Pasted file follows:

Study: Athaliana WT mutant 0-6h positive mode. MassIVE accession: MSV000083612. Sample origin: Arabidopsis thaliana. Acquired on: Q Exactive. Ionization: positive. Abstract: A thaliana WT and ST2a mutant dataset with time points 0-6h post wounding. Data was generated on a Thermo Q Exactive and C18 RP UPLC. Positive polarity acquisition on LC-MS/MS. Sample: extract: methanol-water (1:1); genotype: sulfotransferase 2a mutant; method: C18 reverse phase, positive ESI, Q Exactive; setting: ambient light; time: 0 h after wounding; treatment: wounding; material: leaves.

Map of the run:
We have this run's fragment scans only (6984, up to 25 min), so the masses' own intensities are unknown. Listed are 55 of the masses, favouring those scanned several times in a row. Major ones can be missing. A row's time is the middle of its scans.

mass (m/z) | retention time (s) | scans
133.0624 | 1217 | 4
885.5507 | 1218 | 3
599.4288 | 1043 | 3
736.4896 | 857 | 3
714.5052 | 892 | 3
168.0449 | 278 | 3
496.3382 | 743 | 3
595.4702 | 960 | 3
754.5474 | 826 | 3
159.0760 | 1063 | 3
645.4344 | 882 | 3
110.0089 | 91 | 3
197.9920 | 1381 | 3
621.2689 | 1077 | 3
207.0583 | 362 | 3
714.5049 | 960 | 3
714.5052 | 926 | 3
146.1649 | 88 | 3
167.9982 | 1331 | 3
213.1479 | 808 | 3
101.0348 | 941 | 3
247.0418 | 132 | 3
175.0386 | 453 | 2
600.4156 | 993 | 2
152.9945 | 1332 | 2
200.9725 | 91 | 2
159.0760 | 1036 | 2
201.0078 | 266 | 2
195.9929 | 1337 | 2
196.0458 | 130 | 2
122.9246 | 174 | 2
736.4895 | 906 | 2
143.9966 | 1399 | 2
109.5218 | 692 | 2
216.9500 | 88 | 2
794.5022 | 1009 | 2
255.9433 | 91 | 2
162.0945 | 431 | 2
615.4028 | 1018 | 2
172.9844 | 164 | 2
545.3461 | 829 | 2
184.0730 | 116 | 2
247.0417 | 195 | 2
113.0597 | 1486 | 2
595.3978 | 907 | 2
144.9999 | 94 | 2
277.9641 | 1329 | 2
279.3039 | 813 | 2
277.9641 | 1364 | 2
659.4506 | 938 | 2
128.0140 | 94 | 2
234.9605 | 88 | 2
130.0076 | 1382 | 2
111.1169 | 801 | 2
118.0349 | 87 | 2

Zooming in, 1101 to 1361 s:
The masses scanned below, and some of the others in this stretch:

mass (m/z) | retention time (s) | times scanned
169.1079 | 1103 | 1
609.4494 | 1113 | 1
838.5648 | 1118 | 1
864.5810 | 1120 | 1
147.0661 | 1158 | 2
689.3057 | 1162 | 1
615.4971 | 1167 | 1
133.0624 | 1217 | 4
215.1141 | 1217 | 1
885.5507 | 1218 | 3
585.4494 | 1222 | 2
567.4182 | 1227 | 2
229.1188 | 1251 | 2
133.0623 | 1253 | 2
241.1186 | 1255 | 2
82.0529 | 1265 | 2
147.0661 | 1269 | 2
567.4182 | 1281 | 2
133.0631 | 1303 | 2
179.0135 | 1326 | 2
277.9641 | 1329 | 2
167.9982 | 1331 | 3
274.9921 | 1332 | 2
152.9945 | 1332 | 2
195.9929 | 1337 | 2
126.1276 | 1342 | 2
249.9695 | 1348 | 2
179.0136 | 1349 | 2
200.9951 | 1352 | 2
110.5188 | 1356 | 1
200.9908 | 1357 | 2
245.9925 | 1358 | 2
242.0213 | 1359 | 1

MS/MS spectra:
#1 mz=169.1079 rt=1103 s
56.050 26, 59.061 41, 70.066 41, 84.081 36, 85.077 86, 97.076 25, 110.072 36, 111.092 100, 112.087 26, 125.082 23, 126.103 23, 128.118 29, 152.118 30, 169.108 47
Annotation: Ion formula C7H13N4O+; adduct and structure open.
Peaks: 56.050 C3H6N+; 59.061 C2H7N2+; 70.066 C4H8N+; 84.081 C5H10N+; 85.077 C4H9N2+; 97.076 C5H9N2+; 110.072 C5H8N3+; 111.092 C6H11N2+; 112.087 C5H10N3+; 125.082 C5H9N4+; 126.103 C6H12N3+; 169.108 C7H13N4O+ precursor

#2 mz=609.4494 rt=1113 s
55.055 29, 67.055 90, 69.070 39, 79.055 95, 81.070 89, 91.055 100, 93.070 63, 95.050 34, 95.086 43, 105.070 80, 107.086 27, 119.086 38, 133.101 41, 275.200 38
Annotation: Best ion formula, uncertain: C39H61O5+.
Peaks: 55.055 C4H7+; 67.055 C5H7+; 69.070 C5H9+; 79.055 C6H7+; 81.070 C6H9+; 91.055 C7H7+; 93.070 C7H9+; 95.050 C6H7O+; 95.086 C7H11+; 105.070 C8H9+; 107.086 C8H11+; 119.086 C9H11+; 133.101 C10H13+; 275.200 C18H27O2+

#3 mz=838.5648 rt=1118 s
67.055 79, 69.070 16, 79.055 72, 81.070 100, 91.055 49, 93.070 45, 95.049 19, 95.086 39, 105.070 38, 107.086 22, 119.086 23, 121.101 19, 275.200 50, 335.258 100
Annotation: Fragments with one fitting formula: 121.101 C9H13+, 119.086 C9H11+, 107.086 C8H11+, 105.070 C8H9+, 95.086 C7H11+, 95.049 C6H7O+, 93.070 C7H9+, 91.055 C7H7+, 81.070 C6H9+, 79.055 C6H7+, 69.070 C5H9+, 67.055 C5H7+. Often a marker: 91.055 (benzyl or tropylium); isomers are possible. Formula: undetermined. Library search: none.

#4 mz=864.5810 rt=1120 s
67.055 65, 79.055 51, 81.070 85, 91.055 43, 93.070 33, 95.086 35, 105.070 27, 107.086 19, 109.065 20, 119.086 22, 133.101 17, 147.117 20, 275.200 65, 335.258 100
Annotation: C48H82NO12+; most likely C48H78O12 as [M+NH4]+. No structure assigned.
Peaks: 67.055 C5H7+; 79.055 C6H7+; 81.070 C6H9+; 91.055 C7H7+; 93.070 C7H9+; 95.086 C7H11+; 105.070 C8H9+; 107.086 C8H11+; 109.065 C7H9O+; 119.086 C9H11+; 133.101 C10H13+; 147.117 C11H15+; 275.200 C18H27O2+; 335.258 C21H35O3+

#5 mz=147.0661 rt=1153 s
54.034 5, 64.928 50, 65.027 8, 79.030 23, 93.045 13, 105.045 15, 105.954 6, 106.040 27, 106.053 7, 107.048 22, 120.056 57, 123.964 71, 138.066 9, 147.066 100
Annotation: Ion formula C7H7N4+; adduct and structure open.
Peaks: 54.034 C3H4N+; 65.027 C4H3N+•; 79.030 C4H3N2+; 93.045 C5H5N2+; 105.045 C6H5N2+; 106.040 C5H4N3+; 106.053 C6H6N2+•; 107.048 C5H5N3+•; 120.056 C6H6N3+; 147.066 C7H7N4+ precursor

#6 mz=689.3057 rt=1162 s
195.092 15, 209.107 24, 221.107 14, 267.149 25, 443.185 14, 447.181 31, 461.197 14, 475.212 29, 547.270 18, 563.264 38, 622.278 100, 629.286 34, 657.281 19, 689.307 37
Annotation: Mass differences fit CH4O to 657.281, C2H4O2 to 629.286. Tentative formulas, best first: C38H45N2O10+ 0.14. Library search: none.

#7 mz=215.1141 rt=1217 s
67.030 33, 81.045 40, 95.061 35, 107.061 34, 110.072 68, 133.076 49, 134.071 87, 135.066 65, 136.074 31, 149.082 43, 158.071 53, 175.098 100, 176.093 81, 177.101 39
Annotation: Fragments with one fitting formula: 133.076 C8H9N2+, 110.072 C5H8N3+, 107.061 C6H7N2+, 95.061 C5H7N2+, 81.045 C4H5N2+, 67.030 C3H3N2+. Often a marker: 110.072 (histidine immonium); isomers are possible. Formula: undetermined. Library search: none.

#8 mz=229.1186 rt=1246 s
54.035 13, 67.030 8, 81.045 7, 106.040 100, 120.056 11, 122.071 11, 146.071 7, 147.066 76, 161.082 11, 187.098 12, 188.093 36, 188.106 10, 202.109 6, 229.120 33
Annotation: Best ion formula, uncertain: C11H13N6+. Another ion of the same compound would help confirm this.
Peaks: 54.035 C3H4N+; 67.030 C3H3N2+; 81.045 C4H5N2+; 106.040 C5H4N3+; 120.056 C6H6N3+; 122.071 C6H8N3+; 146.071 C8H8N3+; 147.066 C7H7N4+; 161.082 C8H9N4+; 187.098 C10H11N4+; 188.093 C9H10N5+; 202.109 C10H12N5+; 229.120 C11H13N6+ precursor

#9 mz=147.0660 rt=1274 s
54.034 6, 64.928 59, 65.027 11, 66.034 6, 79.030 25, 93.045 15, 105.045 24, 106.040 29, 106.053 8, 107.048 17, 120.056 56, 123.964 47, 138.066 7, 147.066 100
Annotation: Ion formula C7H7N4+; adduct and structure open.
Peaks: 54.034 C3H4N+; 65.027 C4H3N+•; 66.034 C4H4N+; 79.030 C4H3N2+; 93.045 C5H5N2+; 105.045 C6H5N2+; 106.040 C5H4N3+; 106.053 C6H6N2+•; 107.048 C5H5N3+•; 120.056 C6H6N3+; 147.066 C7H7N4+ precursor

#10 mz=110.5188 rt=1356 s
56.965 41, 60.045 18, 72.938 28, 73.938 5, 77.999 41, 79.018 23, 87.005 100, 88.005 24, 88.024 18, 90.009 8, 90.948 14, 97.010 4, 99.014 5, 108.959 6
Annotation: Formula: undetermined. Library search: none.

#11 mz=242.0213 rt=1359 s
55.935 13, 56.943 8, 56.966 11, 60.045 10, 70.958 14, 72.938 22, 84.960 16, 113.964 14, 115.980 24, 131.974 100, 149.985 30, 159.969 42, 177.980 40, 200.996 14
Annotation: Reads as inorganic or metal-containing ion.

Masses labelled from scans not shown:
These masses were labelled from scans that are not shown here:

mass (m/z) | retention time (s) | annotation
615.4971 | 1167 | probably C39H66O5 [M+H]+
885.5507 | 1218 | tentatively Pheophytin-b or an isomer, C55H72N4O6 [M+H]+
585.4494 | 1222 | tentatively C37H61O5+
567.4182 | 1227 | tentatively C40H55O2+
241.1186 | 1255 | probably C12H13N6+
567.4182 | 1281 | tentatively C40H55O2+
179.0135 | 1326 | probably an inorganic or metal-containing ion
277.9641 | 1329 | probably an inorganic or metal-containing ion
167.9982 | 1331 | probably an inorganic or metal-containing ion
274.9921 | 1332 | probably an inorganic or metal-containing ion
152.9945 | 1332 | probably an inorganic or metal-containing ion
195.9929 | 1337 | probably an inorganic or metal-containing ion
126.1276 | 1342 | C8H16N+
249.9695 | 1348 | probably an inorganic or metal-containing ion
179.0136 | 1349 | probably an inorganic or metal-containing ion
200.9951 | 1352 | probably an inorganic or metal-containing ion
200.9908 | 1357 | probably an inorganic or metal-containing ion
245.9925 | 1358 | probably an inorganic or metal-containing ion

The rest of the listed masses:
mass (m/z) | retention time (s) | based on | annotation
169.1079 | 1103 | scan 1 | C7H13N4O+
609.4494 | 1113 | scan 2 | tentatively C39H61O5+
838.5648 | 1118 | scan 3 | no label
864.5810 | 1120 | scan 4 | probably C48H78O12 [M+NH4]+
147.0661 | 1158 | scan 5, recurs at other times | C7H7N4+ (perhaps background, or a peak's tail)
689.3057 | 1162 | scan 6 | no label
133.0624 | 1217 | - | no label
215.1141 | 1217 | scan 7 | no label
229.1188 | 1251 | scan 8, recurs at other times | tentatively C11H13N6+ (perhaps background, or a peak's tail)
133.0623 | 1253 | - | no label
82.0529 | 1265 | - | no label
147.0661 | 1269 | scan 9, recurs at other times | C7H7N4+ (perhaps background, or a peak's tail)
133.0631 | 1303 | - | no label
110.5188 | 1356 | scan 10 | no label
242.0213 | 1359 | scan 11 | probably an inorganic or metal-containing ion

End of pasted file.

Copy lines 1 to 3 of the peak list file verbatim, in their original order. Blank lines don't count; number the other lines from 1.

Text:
Study: Athaliana WT mutant 0-6h positive mode. MassIVE accession: MSV000083612. Sample origin: Arabidopsis thaliana. Acquired on: Q Exactive. Ionization: positive. Abstract: A thaliana WT and ST2a mutant dataset with time points 0-6h post wounding. Data was generated on a Thermo Q Exactive and C18 RP UPLC. Positive polarity acquisition on LC-MS/MS. Sample: extract: methanol-water (1:1); genotype: sulfotransferase 2a mutant; method: C18 reverse phase, positive ESI, Q Exactive; setting: ambient light; time: 0 h after wounding; treatment: wounding; material: leaves.

Map of the run:
We have this run's fragment scans only (6984, up to 25 min), so the masses' own intensities are unknown. Listed are 55 of the masses, favouring those scanned several times in a row. Major ones can be missing. A row's time is the middle of its scans.